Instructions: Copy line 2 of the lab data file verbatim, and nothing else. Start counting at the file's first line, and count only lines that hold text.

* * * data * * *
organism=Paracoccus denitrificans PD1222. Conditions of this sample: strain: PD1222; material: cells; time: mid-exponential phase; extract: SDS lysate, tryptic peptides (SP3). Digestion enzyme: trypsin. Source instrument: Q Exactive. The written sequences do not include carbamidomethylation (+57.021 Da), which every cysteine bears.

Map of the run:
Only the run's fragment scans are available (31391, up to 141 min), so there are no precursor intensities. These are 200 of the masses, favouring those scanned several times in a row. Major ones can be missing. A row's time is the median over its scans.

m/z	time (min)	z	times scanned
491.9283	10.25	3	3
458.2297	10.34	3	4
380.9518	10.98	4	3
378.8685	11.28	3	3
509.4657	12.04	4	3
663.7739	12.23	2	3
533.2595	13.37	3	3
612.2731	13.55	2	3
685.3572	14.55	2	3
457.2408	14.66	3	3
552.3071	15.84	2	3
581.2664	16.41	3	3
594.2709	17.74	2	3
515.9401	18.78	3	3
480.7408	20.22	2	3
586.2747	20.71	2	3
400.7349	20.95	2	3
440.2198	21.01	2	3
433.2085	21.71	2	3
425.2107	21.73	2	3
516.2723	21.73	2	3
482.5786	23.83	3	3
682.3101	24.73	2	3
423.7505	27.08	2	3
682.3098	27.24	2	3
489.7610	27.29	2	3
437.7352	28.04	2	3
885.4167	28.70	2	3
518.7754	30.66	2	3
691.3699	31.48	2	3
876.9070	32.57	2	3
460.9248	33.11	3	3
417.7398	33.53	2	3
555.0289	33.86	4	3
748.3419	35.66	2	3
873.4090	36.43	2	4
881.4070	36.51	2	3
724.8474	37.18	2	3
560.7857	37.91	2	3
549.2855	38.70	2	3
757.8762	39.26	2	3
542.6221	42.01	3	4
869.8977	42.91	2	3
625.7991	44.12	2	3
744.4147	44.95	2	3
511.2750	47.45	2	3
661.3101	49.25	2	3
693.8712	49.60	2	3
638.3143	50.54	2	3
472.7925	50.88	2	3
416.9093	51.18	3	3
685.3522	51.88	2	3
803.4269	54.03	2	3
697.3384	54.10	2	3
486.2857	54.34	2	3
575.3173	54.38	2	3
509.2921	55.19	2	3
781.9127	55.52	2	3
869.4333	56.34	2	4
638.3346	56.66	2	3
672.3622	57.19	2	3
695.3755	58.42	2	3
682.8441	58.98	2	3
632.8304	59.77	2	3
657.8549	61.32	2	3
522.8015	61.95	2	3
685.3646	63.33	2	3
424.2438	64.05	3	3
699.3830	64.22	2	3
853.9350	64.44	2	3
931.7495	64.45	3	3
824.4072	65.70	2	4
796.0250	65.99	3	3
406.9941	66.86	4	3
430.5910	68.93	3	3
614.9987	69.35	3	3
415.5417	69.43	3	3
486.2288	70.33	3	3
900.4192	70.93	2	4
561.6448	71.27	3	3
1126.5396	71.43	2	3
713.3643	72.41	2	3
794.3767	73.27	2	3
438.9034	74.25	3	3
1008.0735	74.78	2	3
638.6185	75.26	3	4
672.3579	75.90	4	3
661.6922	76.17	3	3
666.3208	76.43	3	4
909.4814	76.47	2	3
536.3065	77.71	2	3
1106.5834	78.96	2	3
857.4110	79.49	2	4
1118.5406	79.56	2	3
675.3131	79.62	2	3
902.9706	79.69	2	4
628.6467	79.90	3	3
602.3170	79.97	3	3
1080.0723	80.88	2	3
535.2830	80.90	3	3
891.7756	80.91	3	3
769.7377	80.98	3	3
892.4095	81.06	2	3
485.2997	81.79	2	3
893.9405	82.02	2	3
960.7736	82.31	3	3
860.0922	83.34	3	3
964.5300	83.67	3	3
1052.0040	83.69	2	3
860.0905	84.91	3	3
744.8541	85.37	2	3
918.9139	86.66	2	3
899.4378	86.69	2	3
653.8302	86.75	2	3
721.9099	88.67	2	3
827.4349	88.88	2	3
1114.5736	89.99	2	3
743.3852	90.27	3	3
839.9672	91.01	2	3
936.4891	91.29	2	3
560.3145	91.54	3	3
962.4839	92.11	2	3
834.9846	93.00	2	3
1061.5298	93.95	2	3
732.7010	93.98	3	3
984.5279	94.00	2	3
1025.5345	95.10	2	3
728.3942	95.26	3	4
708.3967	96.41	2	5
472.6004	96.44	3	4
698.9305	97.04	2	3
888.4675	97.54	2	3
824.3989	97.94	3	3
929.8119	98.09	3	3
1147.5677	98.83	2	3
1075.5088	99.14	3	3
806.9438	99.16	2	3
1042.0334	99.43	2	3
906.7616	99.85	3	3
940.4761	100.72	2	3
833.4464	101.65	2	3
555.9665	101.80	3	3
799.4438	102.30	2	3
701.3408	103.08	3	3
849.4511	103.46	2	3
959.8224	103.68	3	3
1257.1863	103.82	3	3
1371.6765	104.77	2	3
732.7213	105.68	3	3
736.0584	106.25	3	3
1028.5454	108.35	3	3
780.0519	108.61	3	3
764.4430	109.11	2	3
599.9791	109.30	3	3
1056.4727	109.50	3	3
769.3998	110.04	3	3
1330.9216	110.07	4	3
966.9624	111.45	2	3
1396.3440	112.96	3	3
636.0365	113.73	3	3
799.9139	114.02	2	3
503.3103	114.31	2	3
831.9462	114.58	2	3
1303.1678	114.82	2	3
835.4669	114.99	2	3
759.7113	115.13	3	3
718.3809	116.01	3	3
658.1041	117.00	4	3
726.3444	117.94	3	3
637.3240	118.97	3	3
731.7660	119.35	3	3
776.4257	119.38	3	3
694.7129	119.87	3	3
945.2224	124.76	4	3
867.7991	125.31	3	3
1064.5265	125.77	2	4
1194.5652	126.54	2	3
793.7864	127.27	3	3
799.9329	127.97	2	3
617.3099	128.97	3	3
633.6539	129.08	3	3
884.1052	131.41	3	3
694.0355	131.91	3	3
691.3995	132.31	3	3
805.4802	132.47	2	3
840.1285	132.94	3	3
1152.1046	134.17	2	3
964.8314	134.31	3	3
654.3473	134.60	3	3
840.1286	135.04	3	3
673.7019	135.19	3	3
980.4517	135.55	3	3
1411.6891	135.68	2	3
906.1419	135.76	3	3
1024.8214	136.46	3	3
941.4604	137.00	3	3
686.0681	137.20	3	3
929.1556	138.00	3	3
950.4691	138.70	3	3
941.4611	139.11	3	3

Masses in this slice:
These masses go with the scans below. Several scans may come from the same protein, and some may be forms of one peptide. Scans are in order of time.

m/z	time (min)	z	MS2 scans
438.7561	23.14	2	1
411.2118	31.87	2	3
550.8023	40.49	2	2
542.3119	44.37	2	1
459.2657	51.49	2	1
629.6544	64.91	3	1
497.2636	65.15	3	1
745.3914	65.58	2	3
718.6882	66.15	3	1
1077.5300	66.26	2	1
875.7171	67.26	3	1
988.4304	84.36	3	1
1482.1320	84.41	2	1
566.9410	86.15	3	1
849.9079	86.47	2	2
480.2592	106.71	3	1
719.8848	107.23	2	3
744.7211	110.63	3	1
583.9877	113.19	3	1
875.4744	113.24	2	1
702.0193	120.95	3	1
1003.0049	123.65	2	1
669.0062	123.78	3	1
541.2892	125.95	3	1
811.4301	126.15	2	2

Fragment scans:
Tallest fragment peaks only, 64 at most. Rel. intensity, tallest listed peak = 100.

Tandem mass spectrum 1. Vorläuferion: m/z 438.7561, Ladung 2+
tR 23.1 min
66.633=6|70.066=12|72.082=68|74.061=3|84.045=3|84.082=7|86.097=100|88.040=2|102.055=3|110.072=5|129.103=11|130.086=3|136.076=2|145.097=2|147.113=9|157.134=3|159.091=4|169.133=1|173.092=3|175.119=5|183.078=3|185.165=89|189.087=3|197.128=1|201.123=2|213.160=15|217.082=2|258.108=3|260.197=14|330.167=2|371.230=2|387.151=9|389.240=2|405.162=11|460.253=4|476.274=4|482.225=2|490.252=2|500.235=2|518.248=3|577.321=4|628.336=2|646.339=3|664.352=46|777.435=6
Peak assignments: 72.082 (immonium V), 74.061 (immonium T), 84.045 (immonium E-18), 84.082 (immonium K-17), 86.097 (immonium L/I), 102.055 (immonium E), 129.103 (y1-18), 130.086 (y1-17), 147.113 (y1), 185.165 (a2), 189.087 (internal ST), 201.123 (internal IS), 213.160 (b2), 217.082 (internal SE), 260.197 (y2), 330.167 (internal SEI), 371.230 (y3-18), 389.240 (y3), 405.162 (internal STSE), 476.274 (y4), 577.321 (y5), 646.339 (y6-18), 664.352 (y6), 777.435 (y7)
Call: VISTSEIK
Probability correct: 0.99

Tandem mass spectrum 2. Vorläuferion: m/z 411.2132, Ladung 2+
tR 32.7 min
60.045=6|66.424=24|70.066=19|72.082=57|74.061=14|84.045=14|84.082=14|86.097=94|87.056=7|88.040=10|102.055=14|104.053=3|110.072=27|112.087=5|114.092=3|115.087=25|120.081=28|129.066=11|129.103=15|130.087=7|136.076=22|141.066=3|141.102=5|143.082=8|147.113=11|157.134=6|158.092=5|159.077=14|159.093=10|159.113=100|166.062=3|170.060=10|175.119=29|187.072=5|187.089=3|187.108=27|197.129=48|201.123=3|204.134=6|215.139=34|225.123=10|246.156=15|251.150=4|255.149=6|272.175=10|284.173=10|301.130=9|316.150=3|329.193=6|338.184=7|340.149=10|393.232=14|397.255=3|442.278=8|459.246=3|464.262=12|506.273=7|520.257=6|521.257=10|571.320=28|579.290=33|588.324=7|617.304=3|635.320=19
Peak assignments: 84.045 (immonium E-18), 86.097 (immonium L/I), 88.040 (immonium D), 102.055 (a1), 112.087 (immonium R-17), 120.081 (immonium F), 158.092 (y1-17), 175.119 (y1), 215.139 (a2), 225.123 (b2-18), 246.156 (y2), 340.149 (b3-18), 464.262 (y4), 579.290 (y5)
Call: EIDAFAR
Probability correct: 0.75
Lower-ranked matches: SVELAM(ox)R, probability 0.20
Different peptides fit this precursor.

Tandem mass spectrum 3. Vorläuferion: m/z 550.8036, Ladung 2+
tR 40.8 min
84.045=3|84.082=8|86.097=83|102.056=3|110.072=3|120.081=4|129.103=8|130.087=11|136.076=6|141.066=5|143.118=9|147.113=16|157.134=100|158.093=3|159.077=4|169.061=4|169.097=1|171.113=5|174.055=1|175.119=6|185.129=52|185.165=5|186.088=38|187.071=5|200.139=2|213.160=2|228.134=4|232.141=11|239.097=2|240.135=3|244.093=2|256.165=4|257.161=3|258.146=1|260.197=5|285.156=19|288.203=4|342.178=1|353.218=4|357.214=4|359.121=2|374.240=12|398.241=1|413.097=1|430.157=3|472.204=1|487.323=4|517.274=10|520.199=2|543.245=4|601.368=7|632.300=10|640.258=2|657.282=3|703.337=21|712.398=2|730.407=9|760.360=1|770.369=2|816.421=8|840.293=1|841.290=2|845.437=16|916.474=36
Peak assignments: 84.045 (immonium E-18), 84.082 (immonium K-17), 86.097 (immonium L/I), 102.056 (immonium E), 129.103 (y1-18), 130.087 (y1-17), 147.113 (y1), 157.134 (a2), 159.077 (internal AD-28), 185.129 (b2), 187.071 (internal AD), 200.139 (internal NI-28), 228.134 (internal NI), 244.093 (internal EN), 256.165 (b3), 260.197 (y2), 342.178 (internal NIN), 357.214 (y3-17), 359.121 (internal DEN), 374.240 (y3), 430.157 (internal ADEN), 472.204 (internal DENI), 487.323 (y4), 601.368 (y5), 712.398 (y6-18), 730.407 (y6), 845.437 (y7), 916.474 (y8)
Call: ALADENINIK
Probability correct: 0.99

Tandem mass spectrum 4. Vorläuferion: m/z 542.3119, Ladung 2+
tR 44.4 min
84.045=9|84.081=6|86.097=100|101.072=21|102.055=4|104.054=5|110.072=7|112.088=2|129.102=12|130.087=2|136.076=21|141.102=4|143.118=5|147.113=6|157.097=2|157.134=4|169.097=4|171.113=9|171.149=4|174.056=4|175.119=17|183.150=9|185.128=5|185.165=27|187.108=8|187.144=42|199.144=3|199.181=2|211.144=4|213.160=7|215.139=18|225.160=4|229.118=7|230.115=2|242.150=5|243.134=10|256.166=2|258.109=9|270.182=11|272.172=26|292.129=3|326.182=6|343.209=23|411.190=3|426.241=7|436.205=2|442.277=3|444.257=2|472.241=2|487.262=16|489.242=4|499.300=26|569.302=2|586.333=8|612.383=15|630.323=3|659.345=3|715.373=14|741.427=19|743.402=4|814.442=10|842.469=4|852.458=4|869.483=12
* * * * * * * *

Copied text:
Map of the run: